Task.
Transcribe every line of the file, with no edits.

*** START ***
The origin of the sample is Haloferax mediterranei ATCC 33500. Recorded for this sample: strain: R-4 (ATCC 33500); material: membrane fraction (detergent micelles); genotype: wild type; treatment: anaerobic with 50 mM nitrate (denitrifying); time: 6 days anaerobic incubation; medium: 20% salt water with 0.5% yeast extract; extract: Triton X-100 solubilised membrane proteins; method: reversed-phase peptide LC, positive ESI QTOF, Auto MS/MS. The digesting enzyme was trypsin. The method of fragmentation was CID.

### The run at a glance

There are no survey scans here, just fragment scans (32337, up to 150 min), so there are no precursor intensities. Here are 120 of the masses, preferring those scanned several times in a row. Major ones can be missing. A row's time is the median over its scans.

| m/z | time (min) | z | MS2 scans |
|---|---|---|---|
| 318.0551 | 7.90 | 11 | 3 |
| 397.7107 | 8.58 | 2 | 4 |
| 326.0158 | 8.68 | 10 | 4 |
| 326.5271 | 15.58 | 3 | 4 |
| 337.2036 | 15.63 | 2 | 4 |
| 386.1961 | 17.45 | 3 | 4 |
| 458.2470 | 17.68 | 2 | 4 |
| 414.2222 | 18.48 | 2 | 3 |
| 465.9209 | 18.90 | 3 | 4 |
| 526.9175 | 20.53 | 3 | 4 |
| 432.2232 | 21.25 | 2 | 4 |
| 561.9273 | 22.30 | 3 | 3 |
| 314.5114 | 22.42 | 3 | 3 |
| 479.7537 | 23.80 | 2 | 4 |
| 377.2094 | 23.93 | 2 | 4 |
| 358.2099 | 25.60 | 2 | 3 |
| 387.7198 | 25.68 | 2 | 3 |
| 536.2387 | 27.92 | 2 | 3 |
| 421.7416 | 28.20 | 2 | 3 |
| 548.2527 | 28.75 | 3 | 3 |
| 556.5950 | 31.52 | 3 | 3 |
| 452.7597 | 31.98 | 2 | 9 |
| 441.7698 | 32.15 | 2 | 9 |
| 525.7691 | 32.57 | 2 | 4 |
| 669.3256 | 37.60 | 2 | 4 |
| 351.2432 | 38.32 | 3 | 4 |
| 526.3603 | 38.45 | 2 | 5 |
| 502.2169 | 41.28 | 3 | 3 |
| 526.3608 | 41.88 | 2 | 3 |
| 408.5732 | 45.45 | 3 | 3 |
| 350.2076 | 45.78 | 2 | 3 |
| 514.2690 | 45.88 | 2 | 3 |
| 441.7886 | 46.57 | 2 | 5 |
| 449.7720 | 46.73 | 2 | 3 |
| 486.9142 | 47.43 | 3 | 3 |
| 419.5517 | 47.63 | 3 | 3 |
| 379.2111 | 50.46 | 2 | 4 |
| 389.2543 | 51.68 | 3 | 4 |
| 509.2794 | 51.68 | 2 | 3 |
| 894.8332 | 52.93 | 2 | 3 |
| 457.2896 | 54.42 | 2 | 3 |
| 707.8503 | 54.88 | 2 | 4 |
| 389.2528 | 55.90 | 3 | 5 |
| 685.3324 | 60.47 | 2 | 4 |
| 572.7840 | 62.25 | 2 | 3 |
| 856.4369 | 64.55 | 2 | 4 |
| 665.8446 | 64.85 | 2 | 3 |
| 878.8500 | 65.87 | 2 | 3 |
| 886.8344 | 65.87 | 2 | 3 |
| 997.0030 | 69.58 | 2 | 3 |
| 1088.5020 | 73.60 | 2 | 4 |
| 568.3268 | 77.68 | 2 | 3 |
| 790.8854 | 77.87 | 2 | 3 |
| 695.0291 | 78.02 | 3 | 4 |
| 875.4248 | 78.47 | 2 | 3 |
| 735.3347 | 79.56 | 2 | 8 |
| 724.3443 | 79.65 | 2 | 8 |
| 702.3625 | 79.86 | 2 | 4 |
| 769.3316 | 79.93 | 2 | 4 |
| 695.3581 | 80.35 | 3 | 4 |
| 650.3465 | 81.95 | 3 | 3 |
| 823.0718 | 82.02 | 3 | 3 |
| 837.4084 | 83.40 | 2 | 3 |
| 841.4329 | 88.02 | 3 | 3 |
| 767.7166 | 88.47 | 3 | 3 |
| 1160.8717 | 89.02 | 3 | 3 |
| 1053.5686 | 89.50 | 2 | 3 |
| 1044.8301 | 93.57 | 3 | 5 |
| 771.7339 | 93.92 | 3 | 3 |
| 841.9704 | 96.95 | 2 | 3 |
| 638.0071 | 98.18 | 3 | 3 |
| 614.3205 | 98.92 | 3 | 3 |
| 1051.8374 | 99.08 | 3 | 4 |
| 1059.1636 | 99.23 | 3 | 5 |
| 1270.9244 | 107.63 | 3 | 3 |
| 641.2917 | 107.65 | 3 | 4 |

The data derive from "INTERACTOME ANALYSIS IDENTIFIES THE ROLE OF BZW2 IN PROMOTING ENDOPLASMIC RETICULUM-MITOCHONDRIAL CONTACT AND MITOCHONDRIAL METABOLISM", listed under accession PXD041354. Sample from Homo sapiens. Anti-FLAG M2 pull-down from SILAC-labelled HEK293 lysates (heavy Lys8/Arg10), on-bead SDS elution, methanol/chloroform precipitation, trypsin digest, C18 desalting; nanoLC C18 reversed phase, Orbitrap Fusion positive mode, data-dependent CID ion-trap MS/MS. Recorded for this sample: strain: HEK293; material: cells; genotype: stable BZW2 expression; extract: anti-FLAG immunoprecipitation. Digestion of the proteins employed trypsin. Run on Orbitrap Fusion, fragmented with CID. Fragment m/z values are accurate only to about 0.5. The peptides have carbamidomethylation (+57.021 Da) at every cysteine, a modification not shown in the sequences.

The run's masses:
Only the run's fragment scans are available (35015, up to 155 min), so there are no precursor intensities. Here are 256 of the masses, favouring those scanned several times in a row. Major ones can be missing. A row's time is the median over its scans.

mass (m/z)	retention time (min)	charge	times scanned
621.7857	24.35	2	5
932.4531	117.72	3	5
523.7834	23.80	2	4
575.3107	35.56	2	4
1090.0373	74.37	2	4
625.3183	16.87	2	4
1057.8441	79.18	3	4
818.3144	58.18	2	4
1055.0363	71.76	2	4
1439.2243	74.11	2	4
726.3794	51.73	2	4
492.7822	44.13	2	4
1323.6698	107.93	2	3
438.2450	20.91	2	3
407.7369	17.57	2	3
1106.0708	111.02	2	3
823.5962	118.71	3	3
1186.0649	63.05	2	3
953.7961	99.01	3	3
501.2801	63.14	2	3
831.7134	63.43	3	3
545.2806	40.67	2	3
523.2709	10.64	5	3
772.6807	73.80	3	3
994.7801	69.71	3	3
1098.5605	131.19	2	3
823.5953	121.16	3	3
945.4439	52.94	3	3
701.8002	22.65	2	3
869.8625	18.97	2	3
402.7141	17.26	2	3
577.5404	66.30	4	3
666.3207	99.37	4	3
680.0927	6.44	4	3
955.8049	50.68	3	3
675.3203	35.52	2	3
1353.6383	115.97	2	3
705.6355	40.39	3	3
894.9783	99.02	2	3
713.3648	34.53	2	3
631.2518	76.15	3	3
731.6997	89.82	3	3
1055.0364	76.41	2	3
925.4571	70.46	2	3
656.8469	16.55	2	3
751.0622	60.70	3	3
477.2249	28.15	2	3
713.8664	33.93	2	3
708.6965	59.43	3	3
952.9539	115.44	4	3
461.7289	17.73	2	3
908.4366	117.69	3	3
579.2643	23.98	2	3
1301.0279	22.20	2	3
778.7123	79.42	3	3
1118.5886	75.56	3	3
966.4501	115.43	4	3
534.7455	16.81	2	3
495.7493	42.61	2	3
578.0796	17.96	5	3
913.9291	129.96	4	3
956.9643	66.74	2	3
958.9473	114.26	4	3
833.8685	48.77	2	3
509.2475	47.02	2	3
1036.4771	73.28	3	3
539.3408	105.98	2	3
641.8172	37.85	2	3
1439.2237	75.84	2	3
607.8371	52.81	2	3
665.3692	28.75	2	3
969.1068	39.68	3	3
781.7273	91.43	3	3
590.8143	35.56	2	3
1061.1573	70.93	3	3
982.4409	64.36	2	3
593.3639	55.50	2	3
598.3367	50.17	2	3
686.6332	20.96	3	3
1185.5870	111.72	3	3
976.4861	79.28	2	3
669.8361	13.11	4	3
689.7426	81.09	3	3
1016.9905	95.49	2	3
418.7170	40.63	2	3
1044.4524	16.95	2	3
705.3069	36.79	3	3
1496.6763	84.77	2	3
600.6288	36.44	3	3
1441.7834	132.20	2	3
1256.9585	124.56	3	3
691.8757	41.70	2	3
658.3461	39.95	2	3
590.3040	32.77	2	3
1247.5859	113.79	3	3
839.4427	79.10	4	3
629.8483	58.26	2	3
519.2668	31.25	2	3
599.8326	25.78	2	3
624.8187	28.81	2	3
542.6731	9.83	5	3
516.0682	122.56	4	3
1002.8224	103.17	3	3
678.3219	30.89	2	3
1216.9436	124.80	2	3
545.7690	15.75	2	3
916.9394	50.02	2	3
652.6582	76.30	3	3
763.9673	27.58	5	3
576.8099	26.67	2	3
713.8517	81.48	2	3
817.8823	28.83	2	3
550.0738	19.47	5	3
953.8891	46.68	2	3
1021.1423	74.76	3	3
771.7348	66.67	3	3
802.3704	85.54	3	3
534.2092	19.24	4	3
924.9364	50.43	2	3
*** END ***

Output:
The origin of the sample is Haloferax mediterranei ATCC 33500. Recorded for this sample: strain: R-4 (ATCC 33500); material: membrane fraction (detergent micelles); genotype: wild type; treatment: anaerobic with 50 mM nitrate (denitrifying); time: 6 days anaerobic incubation; medium: 20% salt water with 0.5% yeast extract; extract: Triton X-100 solubilised membrane proteins; method: reversed-phase peptide LC, positive ESI QTOF, Auto MS/MS. The digesting enzyme was trypsin. The method of fragmentation was CID.

### The run at a glance

There are no survey scans here, just fragment scans (32337, up to 150 min), so there are no precursor intensities. Here are 120 of the masses, preferring those scanned several times in a row. Major ones can be missing. A row's time is the median over its scans.

| m/z | time (min) | z | MS2 scans |
|---|---|---|---|
| 318.0551 | 7.90 | 11 | 3 |
| 397.7107 | 8.58 | 2 | 4 |
| 326.0158 | 8.68 | 10 | 4 |
| 326.5271 | 15.58 | 3 | 4 |
| 337.2036 | 15.63 | 2 | 4 |
| 386.1961 | 17.45 | 3 | 4 |
| 458.2470 | 17.68 | 2 | 4 |
| 414.2222 | 18.48 | 2 | 3 |
| 465.9209 | 18.90 | 3 | 4 |
| 526.9175 | 20.53 | 3 | 4 |
| 432.2232 | 21.25 | 2 | 4 |
| 561.9273 | 22.30 | 3 | 3 |
| 314.5114 | 22.42 | 3 | 3 |
| 479.7537 | 23.80 | 2 | 4 |
| 377.2094 | 23.93 | 2 | 4 |
| 358.2099 | 25.60 | 2 | 3 |
| 387.7198 | 25.68 | 2 | 3 |
| 536.2387 | 27.92 | 2 | 3 |
| 421.7416 | 28.20 | 2 | 3 |
| 548.2527 | 28.75 | 3 | 3 |
| 556.5950 | 31.52 | 3 | 3 |
| 452.7597 | 31.98 | 2 | 9 |
| 441.7698 | 32.15 | 2 | 9 |
| 525.7691 | 32.57 | 2 | 4 |
| 669.3256 | 37.60 | 2 | 4 |
| 351.2432 | 38.32 | 3 | 4 |
| 526.3603 | 38.45 | 2 | 5 |
| 502.2169 | 41.28 | 3 | 3 |
| 526.3608 | 41.88 | 2 | 3 |
| 408.5732 | 45.45 | 3 | 3 |
| 350.2076 | 45.78 | 2 | 3 |
| 514.2690 | 45.88 | 2 | 3 |
| 441.7886 | 46.57 | 2 | 5 |
| 449.7720 | 46.73 | 2 | 3 |
| 486.9142 | 47.43 | 3 | 3 |
| 419.5517 | 47.63 | 3 | 3 |
| 379.2111 | 50.46 | 2 | 4 |
| 389.2543 | 51.68 | 3 | 4 |
| 509.2794 | 51.68 | 2 | 3 |
| 894.8332 | 52.93 | 2 | 3 |
| 457.2896 | 54.42 | 2 | 3 |
| 707.8503 | 54.88 | 2 | 4 |
| 389.2528 | 55.90 | 3 | 5 |
| 685.3324 | 60.47 | 2 | 4 |
| 572.7840 | 62.25 | 2 | 3 |
| 856.4369 | 64.55 | 2 | 4 |
| 665.8446 | 64.85 | 2 | 3 |
| 878.8500 | 65.87 | 2 | 3 |
| 886.8344 | 65.87 | 2 | 3 |
| 997.0030 | 69.58 | 2 | 3 |
| 1088.5020 | 73.60 | 2 | 4 |
| 568.3268 | 77.68 | 2 | 3 |
| 790.8854 | 77.87 | 2 | 3 |
| 695.0291 | 78.02 | 3 | 4 |
| 875.4248 | 78.47 | 2 | 3 |
| 735.3347 | 79.56 | 2 | 8 |
| 724.3443 | 79.65 | 2 | 8 |
| 702.3625 | 79.86 | 2 | 4 |
| 769.3316 | 79.93 | 2 | 4 |
| 695.3581 | 80.35 | 3 | 4 |
| 650.3465 | 81.95 | 3 | 3 |
| 823.0718 | 82.02 | 3 | 3 |
| 837.4084 | 83.40 | 2 | 3 |
| 841.4329 | 88.02 | 3 | 3 |
| 767.7166 | 88.47 | 3 | 3 |
| 1160.8717 | 89.02 | 3 | 3 |
| 1053.5686 | 89.50 | 2 | 3 |
| 1044.8301 | 93.57 | 3 | 5 |
| 771.7339 | 93.92 | 3 | 3 |
| 841.9704 | 96.95 | 2 | 3 |
| 638.0071 | 98.18 | 3 | 3 |
| 614.3205 | 98.92 | 3 | 3 |
| 1051.8374 | 99.08 | 3 | 4 |
| 1059.1636 | 99.23 | 3 | 5 |
| 1270.9244 | 107.63 | 3 | 3 |
| 641.2917 | 107.65 | 3 | 4 |

The data derive from "INTERACTOME ANALYSIS IDENTIFIES THE ROLE OF BZW2 IN PROMOTING ENDOPLASMIC RETICULUM-MITOCHONDRIAL CONTACT AND MITOCHONDRIAL METABOLISM", listed under accession PXD041354. Sample from Homo sapiens. Anti-FLAG M2 pull-down from SILAC-labelled HEK293 lysates (heavy Lys8/Arg10), on-bead SDS elution, methanol/chloroform precipitation, trypsin digest, C18 desalting; nanoLC C18 reversed phase, Orbitrap Fusion positive mode, data-dependent CID ion-trap MS/MS. Recorded for this sample: strain: HEK293; material: cells; genotype: stable BZW2 expression; extract: anti-FLAG immunoprecipitation. Digestion of the proteins employed trypsin. Run on Orbitrap Fusion, fragmented with CID. Fragment m/z values are accurate only to about 0.5. The peptides have carbamidomethylation (+57.021 Da) at every cysteine, a modification not shown in the sequences.

The run's masses:
Only the run's fragment scans are available (35015, up to 155 min), so there are no precursor intensities. Here are 256 of the masses, favouring those scanned several times in a row. Major ones can be missing. A row's time is the median over its scans.

mass (m/z)	retention time (min)	charge	times scanned
621.7857	24.35	2	5
932.4531	117.72	3	5
523.7834	23.80	2	4
575.3107	35.56	2	4
1090.0373	74.37	2	4
625.3183	16.87	2	4
1057.8441	79.18	3	4
818.3144	58.18	2	4
1055.0363	71.76	2	4
1439.2243	74.11	2	4
726.3794	51.73	2	4
492.7822	44.13	2	4
1323.6698	107.93	2	3
438.2450	20.91	2	3
407.7369	17.57	2	3
1106.0708	111.02	2	3
823.5962	118.71	3	3
1186.0649	63.05	2	3
953.7961	99.01	3	3
501.2801	63.14	2	3
831.7134	63.43	3	3
545.2806	40.67	2	3
523.2709	10.64	5	3
772.6807	73.80	3	3
994.7801	69.71	3	3
1098.5605	131.19	2	3
823.5953	121.16	3	3
945.4439	52.94	3	3
701.8002	22.65	2	3
869.8625	18.97	2	3
402.7141	17.26	2	3
577.5404	66.30	4	3
666.3207	99.37	4	3
680.0927	6.44	4	3
955.8049	50.68	3	3
675.3203	35.52	2	3
1353.6383	115.97	2	3
705.6355	40.39	3	3
894.9783	99.02	2	3
713.3648	34.53	2	3
631.2518	76.15	3	3
731.6997	89.82	3	3
1055.0364	76.41	2	3
925.4571	70.46	2	3
656.8469	16.55	2	3
751.0622	60.70	3	3
477.2249	28.15	2	3
713.8664	33.93	2	3
708.6965	59.43	3	3
952.9539	115.44	4	3
461.7289	17.73	2	3
908.4366	117.69	3	3
579.2643	23.98	2	3
1301.0279	22.20	2	3
778.7123	79.42	3	3
1118.5886	75.56	3	3
966.4501	115.43	4	3
534.7455	16.81	2	3
495.7493	42.61	2	3
578.0796	17.96	5	3
913.9291	129.96	4	3
956.9643	66.74	2	3
958.9473	114.26	4	3
833.8685	48.77	2	3
509.2475	47.02	2	3
1036.4771	73.28	3	3
539.3408	105.98	2	3
641.8172	37.85	2	3
1439.2237	75.84	2	3
607.8371	52.81	2	3
665.3692	28.75	2	3
969.1068	39.68	3	3
781.7273	91.43	3	3
590.8143	35.56	2	3
1061.1573	70.93	3	3
982.4409	64.36	2	3
593.3639	55.50	2	3
598.3367	50.17	2	3
686.6332	20.96	3	3
1185.5870	111.72	3	3
976.4861	79.28	2	3
669.8361	13.11	4	3
689.7426	81.09	3	3
1016.9905	95.49	2	3
418.7170	40.63	2	3
1044.4524	16.95	2	3
705.3069	36.79	3	3
1496.6763	84.77	2	3
600.6288	36.44	3	3
1441.7834	132.20	2	3
1256.9585	124.56	3	3
691.8757	41.70	2	3
658.3461	39.95	2	3
590.3040	32.77	2	3
1247.5859	113.79	3	3
839.4427	79.10	4	3
629.8483	58.26	2	3
519.2668	31.25	2	3
599.8326	25.78	2	3
624.8187	28.81	2	3
542.6731	9.83	5	3
516.0682	122.56	4	3
1002.8224	103.17	3	3
678.3219	30.89	2	3
1216.9436	124.80	2	3
545.7690	15.75	2	3
916.9394	50.02	2	3
652.6582	76.30	3	3
763.9673	27.58	5	3
576.8099	26.67	2	3
713.8517	81.48	2	3
817.8823	28.83	2	3
550.0738	19.47	5	3
953.8891	46.68	2	3
1021.1423	74.76	3	3
771.7348	66.67	3	3
802.3704	85.54	3	3
534.2092	19.24	4	3
924.9364	50.43	2	3